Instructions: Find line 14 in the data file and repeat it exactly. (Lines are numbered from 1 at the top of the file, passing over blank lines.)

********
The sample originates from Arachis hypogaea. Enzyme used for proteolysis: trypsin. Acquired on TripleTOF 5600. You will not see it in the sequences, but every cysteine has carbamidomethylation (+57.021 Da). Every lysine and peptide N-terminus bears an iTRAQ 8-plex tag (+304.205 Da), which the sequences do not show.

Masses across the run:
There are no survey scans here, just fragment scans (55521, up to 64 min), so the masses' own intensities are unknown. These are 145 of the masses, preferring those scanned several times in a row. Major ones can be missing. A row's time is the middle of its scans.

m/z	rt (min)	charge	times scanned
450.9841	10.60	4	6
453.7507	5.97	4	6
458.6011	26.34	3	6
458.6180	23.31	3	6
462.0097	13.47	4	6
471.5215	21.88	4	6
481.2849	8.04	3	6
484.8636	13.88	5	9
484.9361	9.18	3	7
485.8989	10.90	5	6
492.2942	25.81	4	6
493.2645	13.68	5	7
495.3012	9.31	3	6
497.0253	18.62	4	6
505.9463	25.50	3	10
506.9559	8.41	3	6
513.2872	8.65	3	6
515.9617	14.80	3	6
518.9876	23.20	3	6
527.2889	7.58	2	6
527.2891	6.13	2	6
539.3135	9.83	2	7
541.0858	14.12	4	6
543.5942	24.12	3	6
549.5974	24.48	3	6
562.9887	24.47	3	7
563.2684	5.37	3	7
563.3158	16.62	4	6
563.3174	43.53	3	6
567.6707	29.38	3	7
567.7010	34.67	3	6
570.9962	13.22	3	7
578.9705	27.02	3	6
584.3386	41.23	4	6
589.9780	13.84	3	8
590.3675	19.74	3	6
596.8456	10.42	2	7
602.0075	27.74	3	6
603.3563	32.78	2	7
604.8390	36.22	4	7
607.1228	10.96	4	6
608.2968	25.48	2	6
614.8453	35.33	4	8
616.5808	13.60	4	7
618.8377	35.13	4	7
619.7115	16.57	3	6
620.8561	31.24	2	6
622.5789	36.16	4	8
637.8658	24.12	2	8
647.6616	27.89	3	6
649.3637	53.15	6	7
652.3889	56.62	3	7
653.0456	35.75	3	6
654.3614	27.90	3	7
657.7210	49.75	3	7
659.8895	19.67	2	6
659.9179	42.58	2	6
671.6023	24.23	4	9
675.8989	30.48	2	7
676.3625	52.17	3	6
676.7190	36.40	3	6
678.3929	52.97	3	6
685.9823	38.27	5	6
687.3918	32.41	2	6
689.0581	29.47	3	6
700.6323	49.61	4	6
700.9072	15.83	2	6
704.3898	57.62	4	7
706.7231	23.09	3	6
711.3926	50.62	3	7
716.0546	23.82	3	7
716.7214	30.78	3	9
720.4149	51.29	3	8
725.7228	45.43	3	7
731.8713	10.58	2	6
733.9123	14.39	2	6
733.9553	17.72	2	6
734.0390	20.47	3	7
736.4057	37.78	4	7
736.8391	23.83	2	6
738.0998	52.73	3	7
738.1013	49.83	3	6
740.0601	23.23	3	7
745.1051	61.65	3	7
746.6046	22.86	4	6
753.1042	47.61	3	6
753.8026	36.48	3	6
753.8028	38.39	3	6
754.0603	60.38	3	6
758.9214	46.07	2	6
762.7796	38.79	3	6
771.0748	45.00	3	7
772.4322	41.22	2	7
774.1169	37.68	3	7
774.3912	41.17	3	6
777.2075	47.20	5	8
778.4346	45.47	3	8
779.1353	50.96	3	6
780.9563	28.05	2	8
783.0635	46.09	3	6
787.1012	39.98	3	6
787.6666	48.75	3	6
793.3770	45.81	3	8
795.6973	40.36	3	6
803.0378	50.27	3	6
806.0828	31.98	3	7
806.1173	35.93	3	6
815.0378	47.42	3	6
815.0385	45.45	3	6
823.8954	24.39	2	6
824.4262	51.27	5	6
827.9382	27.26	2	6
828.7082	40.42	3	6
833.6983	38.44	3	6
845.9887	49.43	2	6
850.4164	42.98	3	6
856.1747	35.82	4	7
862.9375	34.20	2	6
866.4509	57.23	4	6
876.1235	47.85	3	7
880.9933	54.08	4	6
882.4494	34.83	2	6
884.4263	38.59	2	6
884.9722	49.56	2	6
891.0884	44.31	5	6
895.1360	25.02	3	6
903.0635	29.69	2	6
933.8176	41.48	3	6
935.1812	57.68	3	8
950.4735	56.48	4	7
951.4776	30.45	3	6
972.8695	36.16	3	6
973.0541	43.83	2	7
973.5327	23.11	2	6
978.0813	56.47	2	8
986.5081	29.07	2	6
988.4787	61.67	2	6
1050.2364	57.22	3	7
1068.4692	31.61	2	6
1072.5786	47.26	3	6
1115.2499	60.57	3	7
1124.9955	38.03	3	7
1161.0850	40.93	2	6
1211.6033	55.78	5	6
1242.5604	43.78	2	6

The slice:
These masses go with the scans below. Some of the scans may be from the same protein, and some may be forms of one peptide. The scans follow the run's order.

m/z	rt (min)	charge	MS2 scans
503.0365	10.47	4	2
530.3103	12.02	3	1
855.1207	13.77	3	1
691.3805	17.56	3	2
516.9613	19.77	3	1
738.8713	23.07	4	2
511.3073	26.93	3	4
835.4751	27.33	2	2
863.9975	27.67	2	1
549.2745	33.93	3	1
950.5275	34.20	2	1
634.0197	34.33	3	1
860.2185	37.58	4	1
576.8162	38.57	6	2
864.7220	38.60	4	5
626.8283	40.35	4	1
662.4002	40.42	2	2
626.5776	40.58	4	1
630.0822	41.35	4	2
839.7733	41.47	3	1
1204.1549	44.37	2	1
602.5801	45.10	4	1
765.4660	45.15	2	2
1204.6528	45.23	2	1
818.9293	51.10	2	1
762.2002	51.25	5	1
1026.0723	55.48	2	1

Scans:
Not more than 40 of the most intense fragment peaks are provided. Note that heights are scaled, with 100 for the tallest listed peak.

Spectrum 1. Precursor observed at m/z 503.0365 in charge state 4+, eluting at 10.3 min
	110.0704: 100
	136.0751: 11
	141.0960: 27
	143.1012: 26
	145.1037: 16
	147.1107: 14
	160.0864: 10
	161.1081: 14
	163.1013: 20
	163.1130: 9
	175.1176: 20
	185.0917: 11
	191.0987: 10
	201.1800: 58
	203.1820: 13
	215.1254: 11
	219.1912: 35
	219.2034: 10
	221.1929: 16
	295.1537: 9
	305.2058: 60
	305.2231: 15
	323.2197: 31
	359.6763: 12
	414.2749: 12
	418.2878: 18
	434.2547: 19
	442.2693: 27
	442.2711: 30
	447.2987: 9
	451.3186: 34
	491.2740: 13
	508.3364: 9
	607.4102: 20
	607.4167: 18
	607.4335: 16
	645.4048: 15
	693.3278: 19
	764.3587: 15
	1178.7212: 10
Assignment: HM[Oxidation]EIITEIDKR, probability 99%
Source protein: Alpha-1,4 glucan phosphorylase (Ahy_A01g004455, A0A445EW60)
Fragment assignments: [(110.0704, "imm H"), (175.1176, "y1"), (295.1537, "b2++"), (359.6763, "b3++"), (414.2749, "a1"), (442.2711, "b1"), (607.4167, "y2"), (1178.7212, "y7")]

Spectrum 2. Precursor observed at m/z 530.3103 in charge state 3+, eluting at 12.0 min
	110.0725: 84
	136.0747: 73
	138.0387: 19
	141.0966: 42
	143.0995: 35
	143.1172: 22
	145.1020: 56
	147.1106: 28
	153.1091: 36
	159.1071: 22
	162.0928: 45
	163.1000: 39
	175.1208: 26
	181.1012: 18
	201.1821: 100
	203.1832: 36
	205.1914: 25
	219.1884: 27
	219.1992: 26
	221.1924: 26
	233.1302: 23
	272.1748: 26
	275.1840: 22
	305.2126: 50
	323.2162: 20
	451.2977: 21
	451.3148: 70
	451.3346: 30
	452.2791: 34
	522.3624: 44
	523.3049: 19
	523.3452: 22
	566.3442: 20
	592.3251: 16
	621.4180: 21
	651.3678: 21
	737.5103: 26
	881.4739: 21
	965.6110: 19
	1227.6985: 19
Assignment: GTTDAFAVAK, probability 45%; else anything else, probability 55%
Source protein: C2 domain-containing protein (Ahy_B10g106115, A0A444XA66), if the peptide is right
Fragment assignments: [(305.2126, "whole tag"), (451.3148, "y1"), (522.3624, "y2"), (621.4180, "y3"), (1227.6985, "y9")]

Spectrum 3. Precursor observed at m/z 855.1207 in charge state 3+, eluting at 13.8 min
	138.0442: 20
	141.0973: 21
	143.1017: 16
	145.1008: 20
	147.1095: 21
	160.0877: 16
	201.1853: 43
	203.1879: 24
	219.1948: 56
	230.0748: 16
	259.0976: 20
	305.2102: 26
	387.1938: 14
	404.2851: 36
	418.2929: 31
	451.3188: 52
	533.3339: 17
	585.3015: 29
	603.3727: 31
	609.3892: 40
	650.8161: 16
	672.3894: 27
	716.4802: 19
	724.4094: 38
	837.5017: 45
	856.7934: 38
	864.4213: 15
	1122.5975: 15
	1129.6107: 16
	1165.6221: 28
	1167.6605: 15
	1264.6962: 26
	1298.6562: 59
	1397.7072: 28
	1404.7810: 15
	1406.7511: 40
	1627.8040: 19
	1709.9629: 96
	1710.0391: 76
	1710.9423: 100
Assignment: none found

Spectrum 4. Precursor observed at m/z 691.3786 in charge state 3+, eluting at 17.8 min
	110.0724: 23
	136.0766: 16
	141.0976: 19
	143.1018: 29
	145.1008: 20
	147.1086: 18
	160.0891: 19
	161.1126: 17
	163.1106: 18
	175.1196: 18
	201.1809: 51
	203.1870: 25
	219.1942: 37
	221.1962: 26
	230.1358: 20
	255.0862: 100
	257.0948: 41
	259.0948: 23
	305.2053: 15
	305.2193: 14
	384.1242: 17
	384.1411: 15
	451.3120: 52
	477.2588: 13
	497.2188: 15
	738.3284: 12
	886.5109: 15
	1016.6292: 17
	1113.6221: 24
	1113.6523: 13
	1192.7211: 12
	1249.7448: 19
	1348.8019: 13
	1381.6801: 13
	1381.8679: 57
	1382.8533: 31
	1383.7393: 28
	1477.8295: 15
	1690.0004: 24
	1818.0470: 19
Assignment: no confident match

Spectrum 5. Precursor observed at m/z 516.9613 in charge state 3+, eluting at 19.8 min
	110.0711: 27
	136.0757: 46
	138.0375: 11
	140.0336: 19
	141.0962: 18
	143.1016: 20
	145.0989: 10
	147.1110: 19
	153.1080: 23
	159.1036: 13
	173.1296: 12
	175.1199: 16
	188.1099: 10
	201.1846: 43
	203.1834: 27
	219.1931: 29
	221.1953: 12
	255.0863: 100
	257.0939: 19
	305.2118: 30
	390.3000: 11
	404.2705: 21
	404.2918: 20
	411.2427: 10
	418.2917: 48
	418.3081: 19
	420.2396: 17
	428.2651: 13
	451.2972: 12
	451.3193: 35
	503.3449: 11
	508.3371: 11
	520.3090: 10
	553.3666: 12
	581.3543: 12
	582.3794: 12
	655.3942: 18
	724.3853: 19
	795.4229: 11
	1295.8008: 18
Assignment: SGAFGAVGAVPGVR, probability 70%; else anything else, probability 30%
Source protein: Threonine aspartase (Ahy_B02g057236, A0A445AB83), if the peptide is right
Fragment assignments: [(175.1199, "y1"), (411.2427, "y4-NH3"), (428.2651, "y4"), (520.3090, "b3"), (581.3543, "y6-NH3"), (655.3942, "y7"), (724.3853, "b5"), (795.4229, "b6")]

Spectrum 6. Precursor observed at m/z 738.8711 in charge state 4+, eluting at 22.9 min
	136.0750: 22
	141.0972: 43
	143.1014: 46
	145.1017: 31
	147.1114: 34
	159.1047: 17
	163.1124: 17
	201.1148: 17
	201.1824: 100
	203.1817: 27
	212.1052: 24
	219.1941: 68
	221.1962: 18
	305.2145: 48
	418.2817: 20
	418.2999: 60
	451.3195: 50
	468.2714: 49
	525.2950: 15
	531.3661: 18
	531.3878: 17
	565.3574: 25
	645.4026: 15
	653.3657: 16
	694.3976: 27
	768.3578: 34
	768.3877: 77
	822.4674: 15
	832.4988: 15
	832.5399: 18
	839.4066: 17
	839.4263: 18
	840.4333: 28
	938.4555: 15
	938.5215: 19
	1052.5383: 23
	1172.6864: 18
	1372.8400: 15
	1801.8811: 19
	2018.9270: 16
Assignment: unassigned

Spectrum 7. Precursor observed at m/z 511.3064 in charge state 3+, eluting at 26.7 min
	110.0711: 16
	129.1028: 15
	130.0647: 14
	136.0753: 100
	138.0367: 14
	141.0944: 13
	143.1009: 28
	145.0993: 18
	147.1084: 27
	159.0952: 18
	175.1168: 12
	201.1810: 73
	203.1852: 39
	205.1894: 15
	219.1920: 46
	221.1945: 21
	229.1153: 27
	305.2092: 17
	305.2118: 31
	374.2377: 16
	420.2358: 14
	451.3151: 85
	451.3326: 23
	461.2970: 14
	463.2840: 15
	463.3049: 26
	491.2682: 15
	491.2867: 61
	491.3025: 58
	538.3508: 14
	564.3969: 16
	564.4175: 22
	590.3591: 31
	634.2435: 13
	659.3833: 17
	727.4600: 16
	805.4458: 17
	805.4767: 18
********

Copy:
485.8989	10.90	5	6